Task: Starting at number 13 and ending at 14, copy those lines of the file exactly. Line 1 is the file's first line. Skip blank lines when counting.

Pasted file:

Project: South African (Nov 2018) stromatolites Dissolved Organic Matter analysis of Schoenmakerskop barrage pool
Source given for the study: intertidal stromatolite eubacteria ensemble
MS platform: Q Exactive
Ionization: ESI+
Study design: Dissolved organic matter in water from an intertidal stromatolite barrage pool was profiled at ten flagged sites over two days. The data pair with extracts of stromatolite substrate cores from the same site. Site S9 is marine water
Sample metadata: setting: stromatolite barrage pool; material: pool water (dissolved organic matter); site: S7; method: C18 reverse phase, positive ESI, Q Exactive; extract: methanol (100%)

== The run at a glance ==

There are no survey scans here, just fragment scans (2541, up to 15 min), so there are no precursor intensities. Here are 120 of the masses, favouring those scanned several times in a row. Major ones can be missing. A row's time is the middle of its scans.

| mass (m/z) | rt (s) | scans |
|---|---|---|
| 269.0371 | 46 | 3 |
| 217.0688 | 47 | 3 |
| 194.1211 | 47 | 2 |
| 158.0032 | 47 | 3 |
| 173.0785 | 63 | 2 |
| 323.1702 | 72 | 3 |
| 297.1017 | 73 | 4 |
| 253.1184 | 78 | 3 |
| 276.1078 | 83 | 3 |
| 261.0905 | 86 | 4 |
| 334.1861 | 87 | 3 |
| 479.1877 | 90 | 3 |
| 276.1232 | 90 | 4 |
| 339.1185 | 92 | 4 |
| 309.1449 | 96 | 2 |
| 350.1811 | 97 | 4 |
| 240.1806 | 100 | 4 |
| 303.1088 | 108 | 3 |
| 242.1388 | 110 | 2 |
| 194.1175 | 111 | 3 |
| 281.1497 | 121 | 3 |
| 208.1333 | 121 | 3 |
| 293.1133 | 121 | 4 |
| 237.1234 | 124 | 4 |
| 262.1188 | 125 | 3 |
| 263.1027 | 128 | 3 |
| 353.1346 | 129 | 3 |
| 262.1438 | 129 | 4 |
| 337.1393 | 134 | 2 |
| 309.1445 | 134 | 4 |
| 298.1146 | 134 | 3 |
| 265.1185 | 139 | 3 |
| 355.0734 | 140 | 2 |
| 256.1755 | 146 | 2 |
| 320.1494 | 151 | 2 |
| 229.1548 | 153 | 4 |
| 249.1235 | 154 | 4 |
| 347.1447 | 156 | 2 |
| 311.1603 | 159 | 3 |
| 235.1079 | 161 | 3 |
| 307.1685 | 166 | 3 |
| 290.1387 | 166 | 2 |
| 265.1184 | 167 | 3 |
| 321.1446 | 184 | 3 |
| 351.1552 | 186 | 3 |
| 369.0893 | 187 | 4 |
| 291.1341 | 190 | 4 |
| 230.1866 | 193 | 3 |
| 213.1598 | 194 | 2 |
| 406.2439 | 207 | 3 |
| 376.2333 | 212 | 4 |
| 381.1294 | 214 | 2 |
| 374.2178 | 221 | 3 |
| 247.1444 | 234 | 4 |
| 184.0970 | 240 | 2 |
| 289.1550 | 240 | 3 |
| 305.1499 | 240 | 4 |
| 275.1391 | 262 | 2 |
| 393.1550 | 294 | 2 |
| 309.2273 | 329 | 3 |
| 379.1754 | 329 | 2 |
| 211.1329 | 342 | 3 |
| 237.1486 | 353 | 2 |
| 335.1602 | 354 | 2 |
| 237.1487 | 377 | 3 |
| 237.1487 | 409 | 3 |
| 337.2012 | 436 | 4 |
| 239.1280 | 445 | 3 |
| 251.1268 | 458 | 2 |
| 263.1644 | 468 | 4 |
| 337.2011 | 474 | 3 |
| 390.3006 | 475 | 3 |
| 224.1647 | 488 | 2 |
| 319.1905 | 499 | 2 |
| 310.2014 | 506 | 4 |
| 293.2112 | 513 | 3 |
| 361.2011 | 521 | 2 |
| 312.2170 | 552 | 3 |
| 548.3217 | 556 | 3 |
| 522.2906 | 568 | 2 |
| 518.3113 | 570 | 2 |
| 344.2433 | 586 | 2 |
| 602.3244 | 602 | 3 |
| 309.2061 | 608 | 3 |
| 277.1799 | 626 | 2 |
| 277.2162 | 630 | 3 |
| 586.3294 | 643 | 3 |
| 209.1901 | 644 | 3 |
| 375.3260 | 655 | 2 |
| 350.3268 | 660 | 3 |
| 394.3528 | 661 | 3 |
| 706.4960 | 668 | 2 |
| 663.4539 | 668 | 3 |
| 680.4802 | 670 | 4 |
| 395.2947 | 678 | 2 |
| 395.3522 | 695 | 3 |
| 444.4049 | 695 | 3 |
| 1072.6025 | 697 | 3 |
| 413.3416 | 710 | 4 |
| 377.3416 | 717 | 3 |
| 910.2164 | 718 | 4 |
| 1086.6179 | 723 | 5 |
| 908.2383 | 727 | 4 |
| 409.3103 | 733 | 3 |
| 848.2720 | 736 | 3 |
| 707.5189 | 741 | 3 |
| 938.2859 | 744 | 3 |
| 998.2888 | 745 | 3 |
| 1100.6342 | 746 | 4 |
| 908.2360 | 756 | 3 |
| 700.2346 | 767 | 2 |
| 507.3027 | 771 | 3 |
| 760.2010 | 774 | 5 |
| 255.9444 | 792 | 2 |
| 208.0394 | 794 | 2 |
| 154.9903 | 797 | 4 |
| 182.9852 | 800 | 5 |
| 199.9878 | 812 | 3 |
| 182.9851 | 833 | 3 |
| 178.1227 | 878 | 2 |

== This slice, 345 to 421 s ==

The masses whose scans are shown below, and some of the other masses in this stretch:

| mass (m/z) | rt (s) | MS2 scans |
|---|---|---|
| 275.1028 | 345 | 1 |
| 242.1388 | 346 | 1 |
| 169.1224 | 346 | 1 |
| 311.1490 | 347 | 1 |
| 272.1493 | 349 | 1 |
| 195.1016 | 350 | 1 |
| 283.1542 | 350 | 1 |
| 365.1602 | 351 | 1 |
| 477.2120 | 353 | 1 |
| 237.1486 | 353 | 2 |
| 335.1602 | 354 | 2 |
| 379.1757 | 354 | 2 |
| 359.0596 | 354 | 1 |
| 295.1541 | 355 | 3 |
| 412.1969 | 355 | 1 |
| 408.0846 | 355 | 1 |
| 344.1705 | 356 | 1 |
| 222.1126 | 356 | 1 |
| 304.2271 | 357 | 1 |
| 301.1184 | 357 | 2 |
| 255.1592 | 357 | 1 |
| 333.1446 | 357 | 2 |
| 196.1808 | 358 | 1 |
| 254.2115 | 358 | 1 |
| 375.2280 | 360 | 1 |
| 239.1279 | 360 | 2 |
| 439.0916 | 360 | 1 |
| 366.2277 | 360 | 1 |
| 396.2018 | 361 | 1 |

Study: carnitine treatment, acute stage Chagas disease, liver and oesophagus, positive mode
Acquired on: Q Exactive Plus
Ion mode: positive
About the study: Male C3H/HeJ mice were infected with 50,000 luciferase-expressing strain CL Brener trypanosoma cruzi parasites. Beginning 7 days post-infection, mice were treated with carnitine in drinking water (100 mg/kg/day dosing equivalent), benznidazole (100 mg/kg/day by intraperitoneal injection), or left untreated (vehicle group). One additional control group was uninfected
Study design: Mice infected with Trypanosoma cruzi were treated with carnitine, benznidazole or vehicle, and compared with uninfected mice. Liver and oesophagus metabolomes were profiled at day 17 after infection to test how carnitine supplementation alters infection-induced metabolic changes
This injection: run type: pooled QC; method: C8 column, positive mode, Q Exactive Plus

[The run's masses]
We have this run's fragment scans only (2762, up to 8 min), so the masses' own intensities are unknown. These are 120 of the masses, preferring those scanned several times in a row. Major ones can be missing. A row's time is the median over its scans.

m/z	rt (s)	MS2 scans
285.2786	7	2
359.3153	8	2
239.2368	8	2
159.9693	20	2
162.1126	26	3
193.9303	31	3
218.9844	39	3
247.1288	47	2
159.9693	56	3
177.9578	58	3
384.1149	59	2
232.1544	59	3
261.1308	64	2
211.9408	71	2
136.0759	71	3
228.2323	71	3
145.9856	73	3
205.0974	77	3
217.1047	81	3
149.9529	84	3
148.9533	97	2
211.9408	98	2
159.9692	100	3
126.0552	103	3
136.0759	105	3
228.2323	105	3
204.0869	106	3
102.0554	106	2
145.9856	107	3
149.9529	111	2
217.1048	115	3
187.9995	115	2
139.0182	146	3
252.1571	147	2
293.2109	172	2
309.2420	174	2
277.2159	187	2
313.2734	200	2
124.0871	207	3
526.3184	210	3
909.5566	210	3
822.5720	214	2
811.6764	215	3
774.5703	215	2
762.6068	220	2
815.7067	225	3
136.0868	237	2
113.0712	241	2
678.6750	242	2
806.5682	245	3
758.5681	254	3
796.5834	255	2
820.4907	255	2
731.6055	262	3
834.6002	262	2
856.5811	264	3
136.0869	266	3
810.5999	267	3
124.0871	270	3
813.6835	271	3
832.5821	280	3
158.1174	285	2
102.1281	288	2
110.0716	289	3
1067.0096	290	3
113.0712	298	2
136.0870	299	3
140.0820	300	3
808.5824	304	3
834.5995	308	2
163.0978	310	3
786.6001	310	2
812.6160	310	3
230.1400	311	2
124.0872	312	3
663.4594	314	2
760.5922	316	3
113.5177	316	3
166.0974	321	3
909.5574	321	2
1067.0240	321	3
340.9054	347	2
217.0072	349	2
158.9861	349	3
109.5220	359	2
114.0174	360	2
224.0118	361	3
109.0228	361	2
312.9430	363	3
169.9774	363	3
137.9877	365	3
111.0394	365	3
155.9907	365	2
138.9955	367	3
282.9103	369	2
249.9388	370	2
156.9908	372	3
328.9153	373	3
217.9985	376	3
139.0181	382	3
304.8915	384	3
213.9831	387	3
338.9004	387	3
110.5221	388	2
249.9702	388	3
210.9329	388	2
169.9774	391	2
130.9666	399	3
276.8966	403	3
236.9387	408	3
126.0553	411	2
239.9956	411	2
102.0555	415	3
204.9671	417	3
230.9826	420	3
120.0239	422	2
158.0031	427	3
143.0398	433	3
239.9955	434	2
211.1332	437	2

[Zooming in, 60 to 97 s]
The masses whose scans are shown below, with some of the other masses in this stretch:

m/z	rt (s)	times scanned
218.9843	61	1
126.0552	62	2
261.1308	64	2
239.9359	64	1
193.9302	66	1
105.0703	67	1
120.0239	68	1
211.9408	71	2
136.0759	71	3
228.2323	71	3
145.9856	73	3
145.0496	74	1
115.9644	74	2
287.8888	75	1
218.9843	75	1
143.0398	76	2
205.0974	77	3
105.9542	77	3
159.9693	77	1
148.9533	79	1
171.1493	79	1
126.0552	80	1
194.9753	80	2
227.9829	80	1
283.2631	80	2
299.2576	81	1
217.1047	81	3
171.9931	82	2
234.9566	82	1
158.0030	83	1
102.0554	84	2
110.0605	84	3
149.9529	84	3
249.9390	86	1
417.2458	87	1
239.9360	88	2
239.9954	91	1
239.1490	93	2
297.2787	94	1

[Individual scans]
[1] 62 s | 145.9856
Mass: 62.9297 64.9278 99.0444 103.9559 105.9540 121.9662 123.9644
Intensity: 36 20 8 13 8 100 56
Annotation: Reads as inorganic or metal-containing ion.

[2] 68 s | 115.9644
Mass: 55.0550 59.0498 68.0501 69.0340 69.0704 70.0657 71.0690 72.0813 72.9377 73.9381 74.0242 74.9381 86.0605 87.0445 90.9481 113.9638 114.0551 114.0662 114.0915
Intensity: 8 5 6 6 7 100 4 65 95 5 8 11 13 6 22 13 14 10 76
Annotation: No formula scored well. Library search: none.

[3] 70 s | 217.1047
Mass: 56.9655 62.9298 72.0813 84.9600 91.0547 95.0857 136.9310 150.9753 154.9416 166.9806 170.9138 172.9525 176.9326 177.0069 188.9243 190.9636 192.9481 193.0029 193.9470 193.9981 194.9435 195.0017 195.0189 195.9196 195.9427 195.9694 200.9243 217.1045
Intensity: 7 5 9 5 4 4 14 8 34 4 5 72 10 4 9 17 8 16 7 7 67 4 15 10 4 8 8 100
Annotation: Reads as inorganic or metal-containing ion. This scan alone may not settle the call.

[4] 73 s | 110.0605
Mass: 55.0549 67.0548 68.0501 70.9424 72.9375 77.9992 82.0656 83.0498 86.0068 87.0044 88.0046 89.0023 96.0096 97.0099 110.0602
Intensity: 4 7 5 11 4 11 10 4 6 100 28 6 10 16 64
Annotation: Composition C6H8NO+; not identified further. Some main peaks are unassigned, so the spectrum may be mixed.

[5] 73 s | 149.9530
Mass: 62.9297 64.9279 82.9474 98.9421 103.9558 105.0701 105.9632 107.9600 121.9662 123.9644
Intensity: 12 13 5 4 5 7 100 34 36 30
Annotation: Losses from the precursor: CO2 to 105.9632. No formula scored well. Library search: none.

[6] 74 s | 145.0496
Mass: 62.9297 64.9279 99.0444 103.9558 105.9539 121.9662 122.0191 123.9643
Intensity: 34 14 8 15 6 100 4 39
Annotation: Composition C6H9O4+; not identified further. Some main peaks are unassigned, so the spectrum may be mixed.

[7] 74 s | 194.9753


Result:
| 194.1211 | 47 | 2 |
| 158.0032 | 47 | 3 |